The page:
The Passive Transformation

All passive sentences are derived from active sentences with transitive verbs. We can think of the subject of an active sentence as the agent, or doer of the action, and of the direct object as the patient, or the thing that gets the action done to it.



Note that although the sentences differ in emphasis (the first is a sentence about Alice, the second is a sentence about the ball and the fact that it was kicked) the basic meaning remains the same:

Alice is still the agent, or the one who does the kicking, and the ball is still the patient, or the thing that gets kicked.

The rule that derives passive sentences from active ones is like a recipe. It's got three steps:

  1. The direct object of the active sentence becomes the grammatical subject of the passive sentence.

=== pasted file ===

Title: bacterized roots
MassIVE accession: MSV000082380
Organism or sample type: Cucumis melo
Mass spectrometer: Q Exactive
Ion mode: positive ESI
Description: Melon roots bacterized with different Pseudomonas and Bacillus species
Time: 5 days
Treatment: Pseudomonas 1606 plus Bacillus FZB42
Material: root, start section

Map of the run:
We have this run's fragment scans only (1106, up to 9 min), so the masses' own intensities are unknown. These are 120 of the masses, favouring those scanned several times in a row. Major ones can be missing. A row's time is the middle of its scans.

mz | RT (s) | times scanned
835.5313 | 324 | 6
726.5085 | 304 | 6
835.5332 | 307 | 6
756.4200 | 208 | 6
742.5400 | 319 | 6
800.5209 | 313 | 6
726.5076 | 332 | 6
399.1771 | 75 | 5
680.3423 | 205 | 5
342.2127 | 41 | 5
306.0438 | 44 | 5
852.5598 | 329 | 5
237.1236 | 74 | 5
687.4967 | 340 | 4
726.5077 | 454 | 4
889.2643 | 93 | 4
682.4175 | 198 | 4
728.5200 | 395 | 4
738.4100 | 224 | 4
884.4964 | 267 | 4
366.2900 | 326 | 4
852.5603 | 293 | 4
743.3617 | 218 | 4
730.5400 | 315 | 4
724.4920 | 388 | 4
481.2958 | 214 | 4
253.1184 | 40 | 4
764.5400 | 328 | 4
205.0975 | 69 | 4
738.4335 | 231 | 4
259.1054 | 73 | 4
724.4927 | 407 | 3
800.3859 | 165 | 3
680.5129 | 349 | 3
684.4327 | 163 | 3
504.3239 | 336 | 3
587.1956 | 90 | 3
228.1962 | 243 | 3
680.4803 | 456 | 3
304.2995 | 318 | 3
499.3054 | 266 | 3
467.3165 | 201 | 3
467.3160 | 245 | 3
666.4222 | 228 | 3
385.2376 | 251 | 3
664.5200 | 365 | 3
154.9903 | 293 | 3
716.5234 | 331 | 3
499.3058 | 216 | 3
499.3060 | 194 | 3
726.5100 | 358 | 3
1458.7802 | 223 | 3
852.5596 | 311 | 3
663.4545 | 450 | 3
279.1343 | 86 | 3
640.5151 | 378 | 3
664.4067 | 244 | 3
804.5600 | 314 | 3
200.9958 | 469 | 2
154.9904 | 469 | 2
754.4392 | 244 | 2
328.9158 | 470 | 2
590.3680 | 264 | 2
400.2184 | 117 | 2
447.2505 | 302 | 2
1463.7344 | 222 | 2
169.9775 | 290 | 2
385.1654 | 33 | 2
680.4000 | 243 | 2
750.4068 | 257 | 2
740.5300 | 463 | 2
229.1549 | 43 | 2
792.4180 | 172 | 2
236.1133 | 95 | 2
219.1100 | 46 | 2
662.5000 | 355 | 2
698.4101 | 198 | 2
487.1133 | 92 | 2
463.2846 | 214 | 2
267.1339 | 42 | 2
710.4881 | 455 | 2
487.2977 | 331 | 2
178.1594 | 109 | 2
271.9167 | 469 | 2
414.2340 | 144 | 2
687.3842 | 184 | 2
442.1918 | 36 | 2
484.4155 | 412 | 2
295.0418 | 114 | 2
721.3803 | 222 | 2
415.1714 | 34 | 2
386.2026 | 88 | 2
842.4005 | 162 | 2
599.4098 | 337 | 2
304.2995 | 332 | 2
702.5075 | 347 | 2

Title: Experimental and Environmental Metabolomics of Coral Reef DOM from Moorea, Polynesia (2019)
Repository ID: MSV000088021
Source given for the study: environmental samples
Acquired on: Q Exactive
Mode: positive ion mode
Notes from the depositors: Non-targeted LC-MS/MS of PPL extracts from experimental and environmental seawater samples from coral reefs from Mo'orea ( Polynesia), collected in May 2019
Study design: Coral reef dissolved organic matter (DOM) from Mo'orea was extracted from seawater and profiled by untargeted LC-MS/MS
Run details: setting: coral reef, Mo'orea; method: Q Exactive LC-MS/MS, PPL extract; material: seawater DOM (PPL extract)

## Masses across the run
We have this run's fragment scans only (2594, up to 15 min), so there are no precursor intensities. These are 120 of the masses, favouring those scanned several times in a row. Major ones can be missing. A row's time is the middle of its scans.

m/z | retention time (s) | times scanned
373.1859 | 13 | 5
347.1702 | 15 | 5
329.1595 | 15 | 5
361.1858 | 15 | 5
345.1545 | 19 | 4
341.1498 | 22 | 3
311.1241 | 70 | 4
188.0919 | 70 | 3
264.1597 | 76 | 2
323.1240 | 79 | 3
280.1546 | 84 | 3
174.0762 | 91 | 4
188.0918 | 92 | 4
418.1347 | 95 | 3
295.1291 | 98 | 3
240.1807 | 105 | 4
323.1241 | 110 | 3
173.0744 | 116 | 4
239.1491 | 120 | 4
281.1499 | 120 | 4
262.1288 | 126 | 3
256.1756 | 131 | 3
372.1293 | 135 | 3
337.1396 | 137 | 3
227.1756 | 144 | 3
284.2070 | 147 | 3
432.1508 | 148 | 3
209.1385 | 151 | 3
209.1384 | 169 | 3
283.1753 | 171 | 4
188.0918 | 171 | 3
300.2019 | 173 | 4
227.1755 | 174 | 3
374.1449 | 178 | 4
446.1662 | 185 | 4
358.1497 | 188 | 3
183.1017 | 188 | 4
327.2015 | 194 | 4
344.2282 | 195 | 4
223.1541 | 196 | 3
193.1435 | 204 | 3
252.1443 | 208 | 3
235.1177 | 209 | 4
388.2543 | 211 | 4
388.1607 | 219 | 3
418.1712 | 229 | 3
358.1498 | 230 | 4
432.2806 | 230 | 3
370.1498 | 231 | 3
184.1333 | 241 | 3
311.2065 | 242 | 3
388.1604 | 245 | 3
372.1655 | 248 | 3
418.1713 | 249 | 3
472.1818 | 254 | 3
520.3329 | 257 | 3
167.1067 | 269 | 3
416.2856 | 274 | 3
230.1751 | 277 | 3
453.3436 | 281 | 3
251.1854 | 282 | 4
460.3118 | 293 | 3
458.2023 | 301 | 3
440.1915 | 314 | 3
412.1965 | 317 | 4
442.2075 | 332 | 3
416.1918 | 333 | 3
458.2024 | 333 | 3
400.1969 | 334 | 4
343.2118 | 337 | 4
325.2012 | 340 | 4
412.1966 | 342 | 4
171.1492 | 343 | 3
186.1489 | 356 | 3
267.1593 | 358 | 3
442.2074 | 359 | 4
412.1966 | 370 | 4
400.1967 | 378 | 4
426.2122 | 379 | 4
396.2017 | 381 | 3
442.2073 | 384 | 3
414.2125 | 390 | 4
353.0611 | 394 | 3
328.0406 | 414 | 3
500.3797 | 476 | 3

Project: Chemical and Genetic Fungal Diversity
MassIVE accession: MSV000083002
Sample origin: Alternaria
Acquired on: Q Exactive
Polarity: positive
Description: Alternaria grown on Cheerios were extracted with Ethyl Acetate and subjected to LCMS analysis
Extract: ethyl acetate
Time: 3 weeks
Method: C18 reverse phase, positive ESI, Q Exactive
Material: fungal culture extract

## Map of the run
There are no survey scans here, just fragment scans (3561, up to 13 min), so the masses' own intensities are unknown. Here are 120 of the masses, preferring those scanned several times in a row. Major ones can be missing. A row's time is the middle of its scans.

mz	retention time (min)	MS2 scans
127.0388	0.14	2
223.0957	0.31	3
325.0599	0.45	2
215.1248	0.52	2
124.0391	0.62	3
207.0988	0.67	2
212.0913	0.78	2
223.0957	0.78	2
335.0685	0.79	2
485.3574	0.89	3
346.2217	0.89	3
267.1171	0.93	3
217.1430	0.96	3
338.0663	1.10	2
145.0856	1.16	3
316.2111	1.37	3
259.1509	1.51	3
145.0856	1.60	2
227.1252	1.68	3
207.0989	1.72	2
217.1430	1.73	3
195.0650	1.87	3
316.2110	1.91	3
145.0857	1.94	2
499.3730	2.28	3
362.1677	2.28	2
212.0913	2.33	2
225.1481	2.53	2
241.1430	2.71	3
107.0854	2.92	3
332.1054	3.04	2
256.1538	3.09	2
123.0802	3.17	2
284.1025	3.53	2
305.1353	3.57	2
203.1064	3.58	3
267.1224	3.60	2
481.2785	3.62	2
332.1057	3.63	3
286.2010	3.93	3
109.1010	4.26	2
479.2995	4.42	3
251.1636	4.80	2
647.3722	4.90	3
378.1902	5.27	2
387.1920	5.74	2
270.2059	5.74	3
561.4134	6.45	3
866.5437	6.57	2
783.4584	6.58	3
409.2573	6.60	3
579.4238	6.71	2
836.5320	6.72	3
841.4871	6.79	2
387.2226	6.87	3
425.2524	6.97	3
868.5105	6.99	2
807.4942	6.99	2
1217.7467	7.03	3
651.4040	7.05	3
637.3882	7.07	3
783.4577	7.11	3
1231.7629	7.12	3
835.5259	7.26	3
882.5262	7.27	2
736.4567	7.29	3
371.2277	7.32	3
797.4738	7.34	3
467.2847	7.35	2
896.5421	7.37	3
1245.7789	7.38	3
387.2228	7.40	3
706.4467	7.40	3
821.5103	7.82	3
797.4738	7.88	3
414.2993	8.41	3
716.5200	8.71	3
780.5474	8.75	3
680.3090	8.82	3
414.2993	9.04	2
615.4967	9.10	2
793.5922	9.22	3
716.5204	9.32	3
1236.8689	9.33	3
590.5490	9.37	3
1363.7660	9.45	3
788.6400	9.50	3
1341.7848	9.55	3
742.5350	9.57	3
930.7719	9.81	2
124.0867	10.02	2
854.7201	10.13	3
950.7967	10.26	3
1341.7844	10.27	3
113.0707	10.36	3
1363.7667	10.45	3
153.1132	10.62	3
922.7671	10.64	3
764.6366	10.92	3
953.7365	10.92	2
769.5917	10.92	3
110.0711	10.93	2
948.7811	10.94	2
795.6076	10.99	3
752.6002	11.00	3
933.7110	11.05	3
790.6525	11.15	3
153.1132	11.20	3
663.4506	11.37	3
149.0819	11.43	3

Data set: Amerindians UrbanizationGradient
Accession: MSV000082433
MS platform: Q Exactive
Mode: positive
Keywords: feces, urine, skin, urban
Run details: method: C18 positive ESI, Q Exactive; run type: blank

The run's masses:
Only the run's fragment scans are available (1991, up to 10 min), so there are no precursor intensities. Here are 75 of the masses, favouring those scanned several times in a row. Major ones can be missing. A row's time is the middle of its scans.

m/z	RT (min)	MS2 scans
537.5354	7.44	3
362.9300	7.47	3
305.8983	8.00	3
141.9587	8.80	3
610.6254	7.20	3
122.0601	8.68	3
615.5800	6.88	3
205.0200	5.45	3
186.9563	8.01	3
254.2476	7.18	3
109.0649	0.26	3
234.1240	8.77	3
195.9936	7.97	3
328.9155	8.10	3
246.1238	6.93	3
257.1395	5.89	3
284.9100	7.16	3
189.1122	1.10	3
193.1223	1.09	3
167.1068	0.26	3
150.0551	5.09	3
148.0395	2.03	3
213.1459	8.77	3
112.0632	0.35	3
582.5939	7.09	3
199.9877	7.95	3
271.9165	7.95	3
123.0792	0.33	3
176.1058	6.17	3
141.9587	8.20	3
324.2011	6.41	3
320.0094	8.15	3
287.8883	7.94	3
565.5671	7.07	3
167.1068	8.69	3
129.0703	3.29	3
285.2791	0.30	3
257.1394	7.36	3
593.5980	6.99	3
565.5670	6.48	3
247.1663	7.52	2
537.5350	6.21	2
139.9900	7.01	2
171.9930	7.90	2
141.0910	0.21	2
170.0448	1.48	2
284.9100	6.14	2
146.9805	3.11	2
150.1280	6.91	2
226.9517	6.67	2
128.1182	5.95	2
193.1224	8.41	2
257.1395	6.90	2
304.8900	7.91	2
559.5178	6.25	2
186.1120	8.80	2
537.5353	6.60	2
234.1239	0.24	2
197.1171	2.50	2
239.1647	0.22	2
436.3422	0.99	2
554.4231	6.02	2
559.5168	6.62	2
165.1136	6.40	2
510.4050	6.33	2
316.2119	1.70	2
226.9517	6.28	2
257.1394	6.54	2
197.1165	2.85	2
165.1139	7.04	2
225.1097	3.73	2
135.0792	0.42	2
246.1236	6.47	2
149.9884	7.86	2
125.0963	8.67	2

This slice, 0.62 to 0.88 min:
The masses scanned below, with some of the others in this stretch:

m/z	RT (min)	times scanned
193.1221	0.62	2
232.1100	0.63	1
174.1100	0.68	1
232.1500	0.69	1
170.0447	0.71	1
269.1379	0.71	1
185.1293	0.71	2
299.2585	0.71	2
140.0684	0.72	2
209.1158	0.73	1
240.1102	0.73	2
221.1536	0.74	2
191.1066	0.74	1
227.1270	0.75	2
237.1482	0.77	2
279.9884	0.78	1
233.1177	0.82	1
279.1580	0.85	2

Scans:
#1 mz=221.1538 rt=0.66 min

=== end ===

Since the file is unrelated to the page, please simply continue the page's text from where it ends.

2. The verb is replaced by a form of be that corresponds in tense and aspect to the form in the original sentence, and the verb stem becomes the past participle

    kicked (= past + kick) becomes was kicked (= past + be +en + kick)

  3. The subject of the active sentence becomes the object of the preposition by in an adverbial agent phrase.


The diagram looks like a pattern VI (sentence with an intransitive verb) but it is really the passive of a pattern VII sentence (sentence with a transitive verb).

Note that the verb string is past + kick + en

Similarly, the diagram of a passive of pattern X (sentence with a NP objective complement) looks a bit like a pattern V.

From The club elected Heloise president.

But again, it is passive of X.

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Comments to: Sara Kimball
Last updated January, 2001